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Japan’s history has such a huge influence on its current trends. In fact, what is old is cool in Japan. Samurai, geisha and ninja are all perfect examples of how Japan loves to romanticize their history and how the past continues to play a role in present day culture. It’s surprising that entertainment in Japan isn’t constantly just remaking old stuff into new stuff! (Oh wait, they are?)

One of the most popular things in Japan right now is Yo-Kai Watch, which combines the thrill of Pokemon with monsters of Japanese folklore. But aren’t the monsters of Japan too scary for a children’s Pokémon-like game? If you haven’t figured it out yet…Japanese folklore is a weird and wonderful place.

For some reason, the yokai of Japanese lore are never purely scary monsters. The highest quality and perhaps best collection of yokai paintings is the Hyakkai Zukan or The Illustrated Volume of a Hundred Demons. Completed in 1737, the artist credited to this collection is Sawaki Suushi whose work, many people believe, is the basis for all Japanese monsters after the Edo Period.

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When you look at these demons you can’t help but notice that they are kinda scary, but also kinda cute…scute…cury? They also have the sort of weird but cuddly feel to them…wuddly? However you want to describe them, it’s like the Hyakkai Zukan took the scariest yokai and had the riddikulus spell cast on each of them, turning all of them into characters you wouldn’t mind following you around!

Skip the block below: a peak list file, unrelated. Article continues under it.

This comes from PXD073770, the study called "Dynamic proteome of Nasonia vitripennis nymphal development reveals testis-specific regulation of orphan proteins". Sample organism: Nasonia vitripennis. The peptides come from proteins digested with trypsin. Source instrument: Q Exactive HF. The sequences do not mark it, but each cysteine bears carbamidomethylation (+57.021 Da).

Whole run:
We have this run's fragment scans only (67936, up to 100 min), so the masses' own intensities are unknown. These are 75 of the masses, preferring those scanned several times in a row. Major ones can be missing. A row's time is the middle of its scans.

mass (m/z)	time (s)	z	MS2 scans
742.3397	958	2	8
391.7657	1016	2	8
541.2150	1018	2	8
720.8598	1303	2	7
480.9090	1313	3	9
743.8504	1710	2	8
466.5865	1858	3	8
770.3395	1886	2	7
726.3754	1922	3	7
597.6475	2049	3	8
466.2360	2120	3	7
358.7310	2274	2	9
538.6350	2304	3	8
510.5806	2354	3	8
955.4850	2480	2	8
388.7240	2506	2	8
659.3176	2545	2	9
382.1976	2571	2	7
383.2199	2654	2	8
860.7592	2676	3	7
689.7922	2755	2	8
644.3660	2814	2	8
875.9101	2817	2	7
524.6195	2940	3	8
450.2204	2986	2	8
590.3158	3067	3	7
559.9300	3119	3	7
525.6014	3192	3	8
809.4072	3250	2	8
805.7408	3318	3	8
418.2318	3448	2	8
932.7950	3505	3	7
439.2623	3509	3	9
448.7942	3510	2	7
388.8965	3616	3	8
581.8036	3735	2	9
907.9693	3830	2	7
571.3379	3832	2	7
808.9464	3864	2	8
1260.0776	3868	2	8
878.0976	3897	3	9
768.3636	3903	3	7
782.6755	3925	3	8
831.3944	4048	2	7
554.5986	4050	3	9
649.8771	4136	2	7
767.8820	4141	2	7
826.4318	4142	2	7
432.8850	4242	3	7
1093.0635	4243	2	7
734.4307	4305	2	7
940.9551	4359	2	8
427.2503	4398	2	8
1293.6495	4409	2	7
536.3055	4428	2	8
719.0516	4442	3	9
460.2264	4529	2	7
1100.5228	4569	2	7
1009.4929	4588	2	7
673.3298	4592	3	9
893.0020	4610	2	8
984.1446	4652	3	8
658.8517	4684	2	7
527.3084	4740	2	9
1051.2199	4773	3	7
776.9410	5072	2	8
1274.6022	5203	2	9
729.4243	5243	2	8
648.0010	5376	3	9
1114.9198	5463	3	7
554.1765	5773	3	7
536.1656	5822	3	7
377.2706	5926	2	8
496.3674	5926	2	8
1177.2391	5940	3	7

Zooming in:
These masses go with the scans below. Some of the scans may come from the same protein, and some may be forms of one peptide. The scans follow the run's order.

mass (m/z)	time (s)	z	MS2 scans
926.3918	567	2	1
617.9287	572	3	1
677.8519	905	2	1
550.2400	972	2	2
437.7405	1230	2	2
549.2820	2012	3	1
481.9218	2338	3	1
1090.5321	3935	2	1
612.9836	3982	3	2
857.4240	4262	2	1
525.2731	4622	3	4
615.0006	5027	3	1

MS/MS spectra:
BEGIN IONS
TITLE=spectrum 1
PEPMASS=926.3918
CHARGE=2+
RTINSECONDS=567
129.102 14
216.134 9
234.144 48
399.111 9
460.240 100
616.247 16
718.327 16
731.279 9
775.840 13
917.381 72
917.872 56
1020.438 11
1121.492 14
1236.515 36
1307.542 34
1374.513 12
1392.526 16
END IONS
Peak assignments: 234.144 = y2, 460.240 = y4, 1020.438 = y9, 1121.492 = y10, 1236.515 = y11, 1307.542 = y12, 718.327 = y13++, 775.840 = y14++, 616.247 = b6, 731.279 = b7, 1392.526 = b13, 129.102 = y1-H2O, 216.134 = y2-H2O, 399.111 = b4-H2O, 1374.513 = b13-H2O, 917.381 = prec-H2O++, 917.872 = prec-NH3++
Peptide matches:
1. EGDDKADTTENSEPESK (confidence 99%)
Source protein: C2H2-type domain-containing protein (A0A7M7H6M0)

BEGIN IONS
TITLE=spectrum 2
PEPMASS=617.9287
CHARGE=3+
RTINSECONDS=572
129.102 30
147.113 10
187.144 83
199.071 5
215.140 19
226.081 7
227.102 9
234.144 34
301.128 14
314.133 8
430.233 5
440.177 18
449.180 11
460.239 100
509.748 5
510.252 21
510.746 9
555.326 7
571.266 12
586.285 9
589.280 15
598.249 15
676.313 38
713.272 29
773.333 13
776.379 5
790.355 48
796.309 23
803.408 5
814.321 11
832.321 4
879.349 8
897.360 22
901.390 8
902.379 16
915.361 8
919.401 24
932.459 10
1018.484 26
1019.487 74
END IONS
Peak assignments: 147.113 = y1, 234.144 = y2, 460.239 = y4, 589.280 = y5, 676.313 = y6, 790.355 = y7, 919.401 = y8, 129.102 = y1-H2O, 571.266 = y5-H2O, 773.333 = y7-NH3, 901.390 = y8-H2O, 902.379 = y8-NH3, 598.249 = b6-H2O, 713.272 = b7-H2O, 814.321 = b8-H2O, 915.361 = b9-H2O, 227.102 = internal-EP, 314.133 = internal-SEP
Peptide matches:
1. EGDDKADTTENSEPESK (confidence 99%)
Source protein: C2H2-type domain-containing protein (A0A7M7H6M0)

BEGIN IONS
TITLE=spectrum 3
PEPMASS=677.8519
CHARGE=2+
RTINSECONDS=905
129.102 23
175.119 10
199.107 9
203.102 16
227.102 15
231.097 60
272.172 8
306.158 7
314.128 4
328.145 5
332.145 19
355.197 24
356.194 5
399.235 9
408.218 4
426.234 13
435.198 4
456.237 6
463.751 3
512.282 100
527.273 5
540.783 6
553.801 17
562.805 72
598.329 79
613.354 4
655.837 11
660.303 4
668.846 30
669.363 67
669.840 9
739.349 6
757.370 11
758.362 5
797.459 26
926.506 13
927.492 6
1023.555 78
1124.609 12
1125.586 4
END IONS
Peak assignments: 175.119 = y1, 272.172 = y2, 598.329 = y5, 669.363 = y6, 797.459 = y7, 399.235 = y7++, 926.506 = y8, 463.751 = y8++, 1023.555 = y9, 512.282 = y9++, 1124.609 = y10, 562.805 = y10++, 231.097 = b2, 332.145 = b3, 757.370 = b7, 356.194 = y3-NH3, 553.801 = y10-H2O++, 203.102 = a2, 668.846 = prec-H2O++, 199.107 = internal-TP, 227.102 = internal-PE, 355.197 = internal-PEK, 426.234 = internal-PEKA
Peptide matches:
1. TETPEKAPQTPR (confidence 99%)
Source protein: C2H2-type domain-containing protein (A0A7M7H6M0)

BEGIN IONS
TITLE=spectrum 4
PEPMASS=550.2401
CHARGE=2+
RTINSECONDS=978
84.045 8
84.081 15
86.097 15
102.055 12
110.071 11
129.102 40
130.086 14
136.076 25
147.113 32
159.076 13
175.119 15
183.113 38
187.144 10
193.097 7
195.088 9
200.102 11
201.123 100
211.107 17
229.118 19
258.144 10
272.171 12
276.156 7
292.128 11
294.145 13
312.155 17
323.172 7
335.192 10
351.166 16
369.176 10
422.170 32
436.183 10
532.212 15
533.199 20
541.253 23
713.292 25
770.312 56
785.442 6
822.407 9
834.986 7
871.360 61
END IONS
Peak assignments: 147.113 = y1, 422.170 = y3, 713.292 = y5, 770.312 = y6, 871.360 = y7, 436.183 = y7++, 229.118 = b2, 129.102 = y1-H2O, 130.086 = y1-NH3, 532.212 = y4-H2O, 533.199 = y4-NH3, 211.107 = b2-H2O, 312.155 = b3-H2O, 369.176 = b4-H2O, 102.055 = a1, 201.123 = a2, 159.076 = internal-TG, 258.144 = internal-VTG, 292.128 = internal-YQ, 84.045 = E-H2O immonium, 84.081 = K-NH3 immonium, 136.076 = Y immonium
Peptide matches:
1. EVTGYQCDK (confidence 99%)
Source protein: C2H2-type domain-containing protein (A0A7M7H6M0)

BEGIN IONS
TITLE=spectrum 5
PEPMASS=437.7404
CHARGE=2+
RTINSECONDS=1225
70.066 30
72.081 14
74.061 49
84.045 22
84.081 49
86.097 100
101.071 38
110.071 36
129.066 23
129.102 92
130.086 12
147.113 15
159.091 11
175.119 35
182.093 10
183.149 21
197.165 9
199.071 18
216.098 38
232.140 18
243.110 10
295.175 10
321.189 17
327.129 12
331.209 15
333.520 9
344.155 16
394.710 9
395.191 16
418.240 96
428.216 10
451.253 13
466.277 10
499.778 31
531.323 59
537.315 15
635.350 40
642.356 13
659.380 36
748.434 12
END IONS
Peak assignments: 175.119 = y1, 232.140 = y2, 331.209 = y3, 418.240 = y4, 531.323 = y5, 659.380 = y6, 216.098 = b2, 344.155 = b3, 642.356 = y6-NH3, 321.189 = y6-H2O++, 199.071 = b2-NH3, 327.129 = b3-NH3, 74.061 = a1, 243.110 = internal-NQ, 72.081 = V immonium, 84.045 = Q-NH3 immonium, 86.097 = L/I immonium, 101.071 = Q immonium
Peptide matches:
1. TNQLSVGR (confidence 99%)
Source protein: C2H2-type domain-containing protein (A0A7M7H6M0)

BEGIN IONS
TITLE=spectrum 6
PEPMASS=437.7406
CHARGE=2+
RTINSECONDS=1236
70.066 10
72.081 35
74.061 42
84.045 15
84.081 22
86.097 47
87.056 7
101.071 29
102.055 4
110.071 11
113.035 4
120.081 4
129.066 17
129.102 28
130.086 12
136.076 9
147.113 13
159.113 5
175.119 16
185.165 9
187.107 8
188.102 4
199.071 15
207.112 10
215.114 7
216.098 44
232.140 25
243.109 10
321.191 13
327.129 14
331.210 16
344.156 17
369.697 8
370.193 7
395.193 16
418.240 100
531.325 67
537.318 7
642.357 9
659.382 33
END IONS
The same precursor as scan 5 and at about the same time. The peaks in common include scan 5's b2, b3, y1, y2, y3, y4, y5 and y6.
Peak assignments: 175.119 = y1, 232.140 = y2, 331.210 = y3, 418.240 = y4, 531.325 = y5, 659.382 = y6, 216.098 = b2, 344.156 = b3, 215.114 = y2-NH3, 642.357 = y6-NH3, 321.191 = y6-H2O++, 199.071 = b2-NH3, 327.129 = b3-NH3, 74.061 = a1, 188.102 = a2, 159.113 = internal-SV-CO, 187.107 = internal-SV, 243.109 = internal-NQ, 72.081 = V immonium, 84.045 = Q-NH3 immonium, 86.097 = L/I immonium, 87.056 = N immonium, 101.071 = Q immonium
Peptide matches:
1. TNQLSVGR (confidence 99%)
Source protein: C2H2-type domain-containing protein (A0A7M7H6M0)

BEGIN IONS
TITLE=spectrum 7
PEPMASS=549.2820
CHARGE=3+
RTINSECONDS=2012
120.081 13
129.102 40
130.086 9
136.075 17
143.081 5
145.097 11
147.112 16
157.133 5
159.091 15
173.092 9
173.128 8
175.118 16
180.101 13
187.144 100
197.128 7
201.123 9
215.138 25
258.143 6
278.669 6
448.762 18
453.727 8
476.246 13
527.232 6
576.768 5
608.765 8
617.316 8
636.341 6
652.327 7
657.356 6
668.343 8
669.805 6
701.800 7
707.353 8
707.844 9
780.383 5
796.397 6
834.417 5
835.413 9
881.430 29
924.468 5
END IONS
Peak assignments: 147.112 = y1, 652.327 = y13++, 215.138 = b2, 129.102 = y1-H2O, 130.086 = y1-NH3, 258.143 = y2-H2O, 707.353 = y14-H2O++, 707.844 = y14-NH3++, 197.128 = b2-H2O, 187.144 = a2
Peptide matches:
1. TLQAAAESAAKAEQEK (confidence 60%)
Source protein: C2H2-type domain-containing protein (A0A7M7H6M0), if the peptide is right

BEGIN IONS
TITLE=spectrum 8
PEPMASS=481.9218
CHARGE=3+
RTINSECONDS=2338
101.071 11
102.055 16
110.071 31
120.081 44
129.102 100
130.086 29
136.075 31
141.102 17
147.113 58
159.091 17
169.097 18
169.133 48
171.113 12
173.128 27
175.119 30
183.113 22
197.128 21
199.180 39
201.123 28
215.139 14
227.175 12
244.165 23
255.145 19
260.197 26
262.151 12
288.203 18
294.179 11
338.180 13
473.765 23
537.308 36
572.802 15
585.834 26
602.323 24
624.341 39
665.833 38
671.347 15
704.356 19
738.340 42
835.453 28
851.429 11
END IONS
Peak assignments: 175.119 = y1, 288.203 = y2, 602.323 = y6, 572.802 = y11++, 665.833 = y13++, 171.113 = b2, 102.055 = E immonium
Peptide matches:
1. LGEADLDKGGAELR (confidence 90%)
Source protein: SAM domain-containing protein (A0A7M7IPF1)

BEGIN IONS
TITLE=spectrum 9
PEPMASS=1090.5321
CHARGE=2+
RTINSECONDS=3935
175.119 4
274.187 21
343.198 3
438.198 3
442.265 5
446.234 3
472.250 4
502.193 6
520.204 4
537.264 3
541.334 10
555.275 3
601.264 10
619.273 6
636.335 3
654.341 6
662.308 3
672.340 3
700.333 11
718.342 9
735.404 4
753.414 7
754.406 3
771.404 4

▼Hence the entire premise for Yokai Watch!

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We’d like to see Yokai Watch turn some of these yokai into cuddly creatures…it seems like a difficult task with more than a few of them:

▼Some people find a longer neck attractive in a woman…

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▼The fabled Yuki Onna, snow woman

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▼The lost pet outside your door. Of course you can come in creepy, yet kinda cute monster!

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▼Psy…duck…is that you?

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▼Obviously the inspiration for Hasbro’s Mr. Potato Head.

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What do you think about the classic versions of Japanese monsters? How do the modern adaptations compare with the originals? Whether they are from the Edo Era or the era of video games, the yokai are a proud tradition of Japanese culture!

Source: Japaaan Magazine
Images: Wikipedia, Siliconera